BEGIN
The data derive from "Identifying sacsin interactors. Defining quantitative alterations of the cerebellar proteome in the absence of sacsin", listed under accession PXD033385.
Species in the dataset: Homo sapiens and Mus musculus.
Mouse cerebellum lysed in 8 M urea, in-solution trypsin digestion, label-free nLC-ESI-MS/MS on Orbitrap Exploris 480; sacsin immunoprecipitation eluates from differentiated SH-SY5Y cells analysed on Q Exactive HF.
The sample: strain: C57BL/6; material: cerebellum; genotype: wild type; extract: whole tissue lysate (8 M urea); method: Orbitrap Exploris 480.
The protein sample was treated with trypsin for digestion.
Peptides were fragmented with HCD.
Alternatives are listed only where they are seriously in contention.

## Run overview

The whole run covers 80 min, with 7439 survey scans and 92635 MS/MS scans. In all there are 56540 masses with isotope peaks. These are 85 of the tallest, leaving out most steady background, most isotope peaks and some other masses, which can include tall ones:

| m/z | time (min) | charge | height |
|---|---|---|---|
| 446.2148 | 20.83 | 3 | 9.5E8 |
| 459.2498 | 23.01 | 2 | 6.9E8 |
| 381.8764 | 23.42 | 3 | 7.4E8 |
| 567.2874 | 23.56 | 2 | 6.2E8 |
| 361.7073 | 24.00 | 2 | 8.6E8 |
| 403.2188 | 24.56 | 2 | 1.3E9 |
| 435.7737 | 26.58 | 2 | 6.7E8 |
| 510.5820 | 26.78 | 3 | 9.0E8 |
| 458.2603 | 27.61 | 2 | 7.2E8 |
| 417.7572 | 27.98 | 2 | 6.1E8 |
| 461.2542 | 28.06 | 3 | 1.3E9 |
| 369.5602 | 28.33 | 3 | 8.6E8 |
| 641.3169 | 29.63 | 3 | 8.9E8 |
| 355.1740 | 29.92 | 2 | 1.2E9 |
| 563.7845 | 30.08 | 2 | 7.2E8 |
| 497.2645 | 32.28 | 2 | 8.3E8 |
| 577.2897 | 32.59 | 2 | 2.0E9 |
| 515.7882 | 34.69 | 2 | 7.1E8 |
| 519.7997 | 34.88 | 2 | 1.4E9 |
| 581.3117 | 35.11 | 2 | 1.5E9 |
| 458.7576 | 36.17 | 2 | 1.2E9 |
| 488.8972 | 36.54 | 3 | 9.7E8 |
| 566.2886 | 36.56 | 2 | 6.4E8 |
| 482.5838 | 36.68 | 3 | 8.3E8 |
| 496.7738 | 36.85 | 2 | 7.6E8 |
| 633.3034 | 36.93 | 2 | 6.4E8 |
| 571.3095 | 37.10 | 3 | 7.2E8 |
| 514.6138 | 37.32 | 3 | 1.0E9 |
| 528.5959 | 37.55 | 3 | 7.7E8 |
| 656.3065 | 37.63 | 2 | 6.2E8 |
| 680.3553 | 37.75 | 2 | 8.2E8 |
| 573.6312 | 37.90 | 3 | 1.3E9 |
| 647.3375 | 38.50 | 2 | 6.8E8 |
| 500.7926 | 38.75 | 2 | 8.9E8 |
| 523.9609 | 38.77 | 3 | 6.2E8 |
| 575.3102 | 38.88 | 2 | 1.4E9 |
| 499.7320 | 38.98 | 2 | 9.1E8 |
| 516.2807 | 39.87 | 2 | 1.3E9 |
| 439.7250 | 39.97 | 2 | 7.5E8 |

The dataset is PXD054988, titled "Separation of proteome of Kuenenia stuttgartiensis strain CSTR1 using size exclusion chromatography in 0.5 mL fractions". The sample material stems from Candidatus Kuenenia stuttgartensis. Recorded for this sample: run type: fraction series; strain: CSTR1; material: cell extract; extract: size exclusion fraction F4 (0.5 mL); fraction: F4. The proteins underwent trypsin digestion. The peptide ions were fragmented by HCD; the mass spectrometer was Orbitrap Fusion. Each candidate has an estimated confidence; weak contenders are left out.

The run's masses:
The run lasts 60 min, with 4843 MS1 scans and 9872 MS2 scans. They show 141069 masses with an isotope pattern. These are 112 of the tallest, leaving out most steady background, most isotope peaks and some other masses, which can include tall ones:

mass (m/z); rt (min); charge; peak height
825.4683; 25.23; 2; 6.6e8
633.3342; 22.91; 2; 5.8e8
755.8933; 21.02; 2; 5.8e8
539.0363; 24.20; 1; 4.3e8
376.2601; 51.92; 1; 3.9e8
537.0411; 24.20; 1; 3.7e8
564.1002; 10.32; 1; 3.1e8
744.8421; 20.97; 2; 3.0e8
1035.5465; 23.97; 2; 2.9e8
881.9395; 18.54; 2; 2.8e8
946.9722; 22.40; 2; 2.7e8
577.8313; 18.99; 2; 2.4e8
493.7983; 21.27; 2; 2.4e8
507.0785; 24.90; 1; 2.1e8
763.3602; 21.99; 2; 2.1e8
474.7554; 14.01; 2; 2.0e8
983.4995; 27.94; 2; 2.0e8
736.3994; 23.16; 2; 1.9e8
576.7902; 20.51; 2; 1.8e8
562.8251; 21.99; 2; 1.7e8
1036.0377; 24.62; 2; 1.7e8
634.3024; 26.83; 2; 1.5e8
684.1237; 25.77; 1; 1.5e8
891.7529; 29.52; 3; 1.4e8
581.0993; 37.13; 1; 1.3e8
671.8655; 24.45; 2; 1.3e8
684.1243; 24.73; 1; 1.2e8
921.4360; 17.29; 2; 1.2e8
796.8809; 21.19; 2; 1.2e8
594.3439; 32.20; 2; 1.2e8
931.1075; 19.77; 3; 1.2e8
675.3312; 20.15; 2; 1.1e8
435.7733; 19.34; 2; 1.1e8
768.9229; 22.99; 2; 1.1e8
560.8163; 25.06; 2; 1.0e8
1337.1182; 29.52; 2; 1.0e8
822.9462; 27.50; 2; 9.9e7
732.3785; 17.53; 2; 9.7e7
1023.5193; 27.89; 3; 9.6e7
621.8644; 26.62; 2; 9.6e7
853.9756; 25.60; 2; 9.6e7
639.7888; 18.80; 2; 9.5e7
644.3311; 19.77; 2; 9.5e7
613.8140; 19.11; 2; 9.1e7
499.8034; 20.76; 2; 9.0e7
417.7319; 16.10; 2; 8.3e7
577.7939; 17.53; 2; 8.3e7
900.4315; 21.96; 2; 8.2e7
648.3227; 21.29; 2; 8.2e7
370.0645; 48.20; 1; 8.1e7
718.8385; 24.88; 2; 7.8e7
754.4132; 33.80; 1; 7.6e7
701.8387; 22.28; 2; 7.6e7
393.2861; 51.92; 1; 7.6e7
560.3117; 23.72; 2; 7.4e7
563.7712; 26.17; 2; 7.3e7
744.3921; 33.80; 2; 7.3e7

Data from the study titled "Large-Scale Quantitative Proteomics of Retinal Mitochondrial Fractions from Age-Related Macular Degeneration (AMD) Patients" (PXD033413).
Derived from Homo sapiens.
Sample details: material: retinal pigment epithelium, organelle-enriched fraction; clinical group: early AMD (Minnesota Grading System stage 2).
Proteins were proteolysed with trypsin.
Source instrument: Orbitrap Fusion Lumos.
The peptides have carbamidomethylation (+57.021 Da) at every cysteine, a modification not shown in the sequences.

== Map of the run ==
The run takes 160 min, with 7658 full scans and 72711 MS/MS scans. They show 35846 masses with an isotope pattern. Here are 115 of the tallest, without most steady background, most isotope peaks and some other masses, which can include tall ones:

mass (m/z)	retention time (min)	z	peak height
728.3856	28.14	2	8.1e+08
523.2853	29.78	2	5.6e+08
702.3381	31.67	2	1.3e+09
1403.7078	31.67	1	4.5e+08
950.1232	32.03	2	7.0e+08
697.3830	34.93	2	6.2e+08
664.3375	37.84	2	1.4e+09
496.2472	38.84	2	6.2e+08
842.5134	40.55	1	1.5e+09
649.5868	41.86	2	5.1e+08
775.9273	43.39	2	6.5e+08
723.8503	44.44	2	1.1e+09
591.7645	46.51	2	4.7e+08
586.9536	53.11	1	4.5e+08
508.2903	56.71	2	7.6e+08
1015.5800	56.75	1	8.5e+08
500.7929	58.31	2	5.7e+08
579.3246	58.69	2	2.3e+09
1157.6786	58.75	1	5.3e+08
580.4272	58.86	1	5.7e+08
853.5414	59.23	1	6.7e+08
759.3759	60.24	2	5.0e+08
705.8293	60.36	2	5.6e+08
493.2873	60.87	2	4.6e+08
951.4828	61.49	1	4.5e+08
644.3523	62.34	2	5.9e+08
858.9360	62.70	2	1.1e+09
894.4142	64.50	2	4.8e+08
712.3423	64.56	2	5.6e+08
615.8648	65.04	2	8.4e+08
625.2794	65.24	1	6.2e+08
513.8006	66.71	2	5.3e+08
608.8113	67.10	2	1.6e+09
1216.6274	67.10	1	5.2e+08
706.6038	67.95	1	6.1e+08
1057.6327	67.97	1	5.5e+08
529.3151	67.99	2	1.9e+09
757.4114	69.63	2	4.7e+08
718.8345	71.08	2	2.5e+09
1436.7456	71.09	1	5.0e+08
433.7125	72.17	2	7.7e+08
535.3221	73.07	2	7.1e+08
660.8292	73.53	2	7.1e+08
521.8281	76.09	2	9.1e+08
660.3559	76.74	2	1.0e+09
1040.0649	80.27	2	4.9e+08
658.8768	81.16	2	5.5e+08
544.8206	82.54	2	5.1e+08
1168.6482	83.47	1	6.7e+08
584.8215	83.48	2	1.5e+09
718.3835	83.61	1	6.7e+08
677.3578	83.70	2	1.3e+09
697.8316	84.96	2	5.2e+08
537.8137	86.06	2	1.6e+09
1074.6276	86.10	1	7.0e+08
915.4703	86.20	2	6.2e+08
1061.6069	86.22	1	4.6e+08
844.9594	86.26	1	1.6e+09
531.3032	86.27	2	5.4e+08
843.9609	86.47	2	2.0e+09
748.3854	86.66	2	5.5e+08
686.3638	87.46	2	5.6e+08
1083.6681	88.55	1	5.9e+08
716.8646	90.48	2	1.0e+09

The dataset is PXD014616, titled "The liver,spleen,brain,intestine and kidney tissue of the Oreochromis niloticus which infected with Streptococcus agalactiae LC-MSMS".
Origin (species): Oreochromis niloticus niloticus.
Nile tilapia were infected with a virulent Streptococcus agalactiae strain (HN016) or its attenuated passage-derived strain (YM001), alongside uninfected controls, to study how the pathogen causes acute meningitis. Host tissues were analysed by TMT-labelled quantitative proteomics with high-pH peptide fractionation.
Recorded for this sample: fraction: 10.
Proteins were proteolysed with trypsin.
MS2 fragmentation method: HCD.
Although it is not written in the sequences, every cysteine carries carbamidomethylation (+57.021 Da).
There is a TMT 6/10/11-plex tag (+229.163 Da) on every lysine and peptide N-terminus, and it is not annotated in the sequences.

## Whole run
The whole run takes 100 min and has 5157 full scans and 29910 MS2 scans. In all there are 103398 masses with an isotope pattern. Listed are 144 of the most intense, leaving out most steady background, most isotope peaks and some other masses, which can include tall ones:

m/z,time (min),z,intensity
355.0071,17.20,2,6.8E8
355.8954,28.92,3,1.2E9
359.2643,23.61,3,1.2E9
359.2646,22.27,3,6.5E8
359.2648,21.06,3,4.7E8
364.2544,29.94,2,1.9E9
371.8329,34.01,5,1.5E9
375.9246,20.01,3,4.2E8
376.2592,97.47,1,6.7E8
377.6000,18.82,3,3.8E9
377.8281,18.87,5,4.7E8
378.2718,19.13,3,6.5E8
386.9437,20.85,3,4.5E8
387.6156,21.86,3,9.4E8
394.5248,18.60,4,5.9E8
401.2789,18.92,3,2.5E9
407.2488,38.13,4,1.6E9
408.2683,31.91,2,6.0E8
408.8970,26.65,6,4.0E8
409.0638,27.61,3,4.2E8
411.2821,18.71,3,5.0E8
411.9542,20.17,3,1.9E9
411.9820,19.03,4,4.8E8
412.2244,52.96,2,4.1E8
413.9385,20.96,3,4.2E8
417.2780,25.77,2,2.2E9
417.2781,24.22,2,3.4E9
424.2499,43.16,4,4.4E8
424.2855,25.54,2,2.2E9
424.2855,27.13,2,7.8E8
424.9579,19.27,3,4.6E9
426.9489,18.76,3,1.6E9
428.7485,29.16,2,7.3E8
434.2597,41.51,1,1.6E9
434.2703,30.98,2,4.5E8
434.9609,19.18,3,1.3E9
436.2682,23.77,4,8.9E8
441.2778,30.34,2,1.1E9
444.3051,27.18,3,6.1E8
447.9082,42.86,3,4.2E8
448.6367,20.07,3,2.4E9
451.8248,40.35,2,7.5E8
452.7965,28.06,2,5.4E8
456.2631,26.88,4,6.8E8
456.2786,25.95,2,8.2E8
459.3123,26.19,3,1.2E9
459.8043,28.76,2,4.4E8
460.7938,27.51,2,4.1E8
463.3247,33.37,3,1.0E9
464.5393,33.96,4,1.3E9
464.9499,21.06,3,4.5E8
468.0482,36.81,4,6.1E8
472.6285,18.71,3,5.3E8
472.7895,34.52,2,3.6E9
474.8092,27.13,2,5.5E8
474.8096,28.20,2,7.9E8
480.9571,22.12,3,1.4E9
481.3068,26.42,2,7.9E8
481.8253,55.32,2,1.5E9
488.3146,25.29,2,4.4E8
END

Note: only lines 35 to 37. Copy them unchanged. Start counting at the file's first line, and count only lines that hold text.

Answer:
| 482.5838 | 36.68 | 3 | 8.3E8 |
| 496.7738 | 36.85 | 2 | 7.6E8 |
| 633.3034 | 36.93 | 2 | 6.4E8 |